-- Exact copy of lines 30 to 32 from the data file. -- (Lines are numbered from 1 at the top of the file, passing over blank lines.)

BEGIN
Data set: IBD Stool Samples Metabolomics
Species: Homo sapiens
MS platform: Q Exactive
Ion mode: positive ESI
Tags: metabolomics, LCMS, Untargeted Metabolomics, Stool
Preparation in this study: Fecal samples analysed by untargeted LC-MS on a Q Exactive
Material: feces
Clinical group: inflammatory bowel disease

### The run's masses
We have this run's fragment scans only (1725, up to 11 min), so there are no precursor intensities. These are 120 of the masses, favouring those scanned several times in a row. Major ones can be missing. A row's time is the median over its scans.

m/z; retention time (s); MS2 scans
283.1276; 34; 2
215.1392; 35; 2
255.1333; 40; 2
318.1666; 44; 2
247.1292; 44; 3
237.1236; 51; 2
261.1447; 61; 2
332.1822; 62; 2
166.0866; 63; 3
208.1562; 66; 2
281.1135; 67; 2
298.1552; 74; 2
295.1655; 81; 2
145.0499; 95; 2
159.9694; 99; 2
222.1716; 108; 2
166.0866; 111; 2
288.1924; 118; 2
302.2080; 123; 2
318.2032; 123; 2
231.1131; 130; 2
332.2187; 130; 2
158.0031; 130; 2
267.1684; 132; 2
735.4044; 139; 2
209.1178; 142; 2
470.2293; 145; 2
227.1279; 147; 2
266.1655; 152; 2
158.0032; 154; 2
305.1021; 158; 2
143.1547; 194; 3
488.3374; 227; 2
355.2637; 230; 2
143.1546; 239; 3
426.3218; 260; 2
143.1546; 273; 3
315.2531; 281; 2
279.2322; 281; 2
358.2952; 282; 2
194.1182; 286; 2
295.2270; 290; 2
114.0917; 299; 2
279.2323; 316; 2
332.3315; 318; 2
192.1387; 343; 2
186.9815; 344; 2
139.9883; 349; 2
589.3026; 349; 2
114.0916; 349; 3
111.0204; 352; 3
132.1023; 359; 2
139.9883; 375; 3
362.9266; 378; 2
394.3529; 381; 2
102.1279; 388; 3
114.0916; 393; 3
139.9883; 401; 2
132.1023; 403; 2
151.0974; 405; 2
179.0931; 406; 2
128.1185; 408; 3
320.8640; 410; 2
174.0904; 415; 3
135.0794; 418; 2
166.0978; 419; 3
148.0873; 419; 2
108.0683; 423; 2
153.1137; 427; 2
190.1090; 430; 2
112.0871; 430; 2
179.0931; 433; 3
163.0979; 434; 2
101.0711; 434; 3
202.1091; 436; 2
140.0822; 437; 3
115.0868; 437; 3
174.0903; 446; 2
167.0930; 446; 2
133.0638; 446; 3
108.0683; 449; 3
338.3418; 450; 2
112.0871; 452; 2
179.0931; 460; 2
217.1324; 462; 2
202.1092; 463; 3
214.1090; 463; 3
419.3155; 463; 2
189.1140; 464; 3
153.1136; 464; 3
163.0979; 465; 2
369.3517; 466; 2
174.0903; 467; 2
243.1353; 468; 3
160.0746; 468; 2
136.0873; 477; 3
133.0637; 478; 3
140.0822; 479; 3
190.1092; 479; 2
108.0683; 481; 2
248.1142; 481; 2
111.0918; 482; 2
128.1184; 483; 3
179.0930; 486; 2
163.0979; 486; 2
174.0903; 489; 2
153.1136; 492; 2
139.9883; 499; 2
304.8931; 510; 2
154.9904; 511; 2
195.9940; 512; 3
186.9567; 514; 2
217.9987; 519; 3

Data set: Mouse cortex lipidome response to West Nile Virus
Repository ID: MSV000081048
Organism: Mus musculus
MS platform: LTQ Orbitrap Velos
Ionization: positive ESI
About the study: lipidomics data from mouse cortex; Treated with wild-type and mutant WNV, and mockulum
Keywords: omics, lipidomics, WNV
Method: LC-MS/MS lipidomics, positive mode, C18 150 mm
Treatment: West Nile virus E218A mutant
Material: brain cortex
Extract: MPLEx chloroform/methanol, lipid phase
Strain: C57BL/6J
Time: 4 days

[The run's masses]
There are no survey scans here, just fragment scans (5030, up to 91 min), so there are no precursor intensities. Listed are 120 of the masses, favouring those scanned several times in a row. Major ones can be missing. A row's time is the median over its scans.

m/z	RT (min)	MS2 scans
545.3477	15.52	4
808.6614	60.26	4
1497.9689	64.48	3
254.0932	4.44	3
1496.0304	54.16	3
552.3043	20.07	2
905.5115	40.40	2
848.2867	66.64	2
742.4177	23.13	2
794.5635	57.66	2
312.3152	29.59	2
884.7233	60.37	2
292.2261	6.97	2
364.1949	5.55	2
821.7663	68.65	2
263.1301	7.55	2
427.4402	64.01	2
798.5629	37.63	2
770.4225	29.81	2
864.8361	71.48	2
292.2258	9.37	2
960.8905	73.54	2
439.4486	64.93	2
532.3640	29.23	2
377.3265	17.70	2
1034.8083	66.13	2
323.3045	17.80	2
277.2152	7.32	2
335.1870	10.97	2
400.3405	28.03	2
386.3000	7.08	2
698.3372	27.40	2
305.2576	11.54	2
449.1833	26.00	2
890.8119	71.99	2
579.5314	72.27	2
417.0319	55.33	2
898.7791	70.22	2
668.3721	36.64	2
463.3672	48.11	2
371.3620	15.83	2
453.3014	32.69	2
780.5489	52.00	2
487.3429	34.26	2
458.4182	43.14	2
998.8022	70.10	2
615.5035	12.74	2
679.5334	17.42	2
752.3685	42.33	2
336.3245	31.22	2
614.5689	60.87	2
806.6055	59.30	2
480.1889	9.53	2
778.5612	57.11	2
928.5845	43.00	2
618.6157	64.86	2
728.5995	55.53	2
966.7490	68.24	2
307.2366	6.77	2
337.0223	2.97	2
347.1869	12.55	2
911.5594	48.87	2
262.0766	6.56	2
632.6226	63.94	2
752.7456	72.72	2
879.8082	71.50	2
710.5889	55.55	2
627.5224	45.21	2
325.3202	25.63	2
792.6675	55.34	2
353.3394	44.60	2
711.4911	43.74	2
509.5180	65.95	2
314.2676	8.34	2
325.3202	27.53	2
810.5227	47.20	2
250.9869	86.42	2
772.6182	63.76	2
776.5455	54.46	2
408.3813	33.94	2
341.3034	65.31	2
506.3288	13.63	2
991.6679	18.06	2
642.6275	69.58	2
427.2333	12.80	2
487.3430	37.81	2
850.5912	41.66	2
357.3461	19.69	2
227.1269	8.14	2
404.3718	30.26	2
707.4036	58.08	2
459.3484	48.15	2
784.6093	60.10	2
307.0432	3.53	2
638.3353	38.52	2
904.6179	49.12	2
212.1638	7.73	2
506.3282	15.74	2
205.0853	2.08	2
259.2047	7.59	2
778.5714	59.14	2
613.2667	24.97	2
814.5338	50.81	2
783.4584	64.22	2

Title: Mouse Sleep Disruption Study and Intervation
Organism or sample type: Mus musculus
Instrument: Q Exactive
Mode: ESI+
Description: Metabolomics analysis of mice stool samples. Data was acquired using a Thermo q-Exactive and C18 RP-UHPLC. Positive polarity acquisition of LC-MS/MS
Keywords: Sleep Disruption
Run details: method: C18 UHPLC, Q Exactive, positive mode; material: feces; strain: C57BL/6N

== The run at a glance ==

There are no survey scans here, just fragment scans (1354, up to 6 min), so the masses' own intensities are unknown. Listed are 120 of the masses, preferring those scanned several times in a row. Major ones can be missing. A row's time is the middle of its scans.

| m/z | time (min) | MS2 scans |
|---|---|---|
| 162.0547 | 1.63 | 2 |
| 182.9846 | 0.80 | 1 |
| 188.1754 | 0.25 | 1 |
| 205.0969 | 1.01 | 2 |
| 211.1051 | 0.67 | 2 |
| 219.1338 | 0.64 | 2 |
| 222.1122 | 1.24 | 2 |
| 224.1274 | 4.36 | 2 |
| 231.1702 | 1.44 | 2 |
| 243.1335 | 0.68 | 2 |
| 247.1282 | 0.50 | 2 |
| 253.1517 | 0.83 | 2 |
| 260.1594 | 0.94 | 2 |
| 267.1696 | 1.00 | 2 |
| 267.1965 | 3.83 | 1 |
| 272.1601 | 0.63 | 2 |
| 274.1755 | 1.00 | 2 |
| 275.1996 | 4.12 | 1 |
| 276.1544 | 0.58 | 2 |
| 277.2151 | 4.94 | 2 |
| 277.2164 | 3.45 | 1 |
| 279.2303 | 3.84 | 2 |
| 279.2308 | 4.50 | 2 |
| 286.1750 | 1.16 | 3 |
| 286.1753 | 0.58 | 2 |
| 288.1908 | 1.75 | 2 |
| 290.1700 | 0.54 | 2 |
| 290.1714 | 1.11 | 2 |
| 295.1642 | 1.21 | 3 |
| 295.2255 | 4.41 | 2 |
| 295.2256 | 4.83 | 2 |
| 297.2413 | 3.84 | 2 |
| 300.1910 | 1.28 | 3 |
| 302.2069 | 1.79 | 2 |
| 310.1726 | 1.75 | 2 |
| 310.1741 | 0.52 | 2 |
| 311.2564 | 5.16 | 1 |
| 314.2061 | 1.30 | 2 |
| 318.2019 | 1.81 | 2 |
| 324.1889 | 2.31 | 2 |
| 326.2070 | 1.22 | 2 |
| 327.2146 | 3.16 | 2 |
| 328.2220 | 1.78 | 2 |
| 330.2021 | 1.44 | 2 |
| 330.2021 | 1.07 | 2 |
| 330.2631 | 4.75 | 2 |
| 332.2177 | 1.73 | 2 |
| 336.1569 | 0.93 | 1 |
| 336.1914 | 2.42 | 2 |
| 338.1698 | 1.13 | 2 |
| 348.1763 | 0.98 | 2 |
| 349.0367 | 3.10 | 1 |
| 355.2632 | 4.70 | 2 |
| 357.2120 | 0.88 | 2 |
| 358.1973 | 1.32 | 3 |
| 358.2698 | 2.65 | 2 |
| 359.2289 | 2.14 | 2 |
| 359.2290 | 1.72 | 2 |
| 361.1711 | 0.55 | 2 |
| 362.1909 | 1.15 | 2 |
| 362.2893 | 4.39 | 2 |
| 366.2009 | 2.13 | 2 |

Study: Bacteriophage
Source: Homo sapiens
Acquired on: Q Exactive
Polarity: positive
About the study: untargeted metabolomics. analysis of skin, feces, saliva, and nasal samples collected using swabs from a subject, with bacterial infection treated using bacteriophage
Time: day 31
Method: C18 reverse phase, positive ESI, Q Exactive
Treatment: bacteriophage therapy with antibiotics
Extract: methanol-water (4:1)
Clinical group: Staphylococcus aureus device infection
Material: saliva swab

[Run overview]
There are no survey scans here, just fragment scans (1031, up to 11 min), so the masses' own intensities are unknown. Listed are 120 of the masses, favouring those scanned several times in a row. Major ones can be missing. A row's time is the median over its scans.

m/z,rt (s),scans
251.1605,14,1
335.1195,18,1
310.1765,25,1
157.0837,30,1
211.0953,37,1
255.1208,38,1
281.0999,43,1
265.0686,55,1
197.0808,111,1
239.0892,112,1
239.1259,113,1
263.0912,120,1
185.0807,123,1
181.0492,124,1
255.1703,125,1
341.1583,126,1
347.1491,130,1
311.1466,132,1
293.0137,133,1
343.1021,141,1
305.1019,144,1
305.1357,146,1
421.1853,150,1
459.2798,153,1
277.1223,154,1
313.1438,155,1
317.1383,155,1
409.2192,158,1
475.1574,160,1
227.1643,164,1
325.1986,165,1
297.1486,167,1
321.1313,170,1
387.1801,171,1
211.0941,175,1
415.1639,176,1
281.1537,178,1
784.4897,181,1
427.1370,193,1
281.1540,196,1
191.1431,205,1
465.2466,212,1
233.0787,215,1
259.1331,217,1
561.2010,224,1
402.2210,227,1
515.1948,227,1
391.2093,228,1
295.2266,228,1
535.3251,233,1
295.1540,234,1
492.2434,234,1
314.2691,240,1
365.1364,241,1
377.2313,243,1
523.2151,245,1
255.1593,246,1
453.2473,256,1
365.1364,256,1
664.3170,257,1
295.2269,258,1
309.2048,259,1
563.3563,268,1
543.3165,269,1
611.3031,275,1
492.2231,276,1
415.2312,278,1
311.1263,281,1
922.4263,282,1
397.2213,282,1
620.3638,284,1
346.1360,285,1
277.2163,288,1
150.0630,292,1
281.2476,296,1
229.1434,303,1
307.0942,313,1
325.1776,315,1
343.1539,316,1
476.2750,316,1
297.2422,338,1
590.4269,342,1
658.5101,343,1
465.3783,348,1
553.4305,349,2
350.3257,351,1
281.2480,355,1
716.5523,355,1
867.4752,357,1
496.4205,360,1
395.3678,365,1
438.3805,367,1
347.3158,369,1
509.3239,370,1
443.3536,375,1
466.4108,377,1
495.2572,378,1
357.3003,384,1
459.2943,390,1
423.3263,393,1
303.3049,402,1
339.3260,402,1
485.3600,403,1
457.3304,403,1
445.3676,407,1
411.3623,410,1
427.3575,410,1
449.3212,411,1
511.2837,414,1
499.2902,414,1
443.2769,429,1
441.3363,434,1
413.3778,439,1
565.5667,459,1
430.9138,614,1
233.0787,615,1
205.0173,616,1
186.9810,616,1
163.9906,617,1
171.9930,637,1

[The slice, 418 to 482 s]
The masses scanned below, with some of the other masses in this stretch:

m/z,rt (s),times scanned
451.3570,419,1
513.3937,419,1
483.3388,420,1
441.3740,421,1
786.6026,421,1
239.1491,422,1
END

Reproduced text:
302.2080; 123; 2
318.2032; 123; 2
231.1131; 130; 2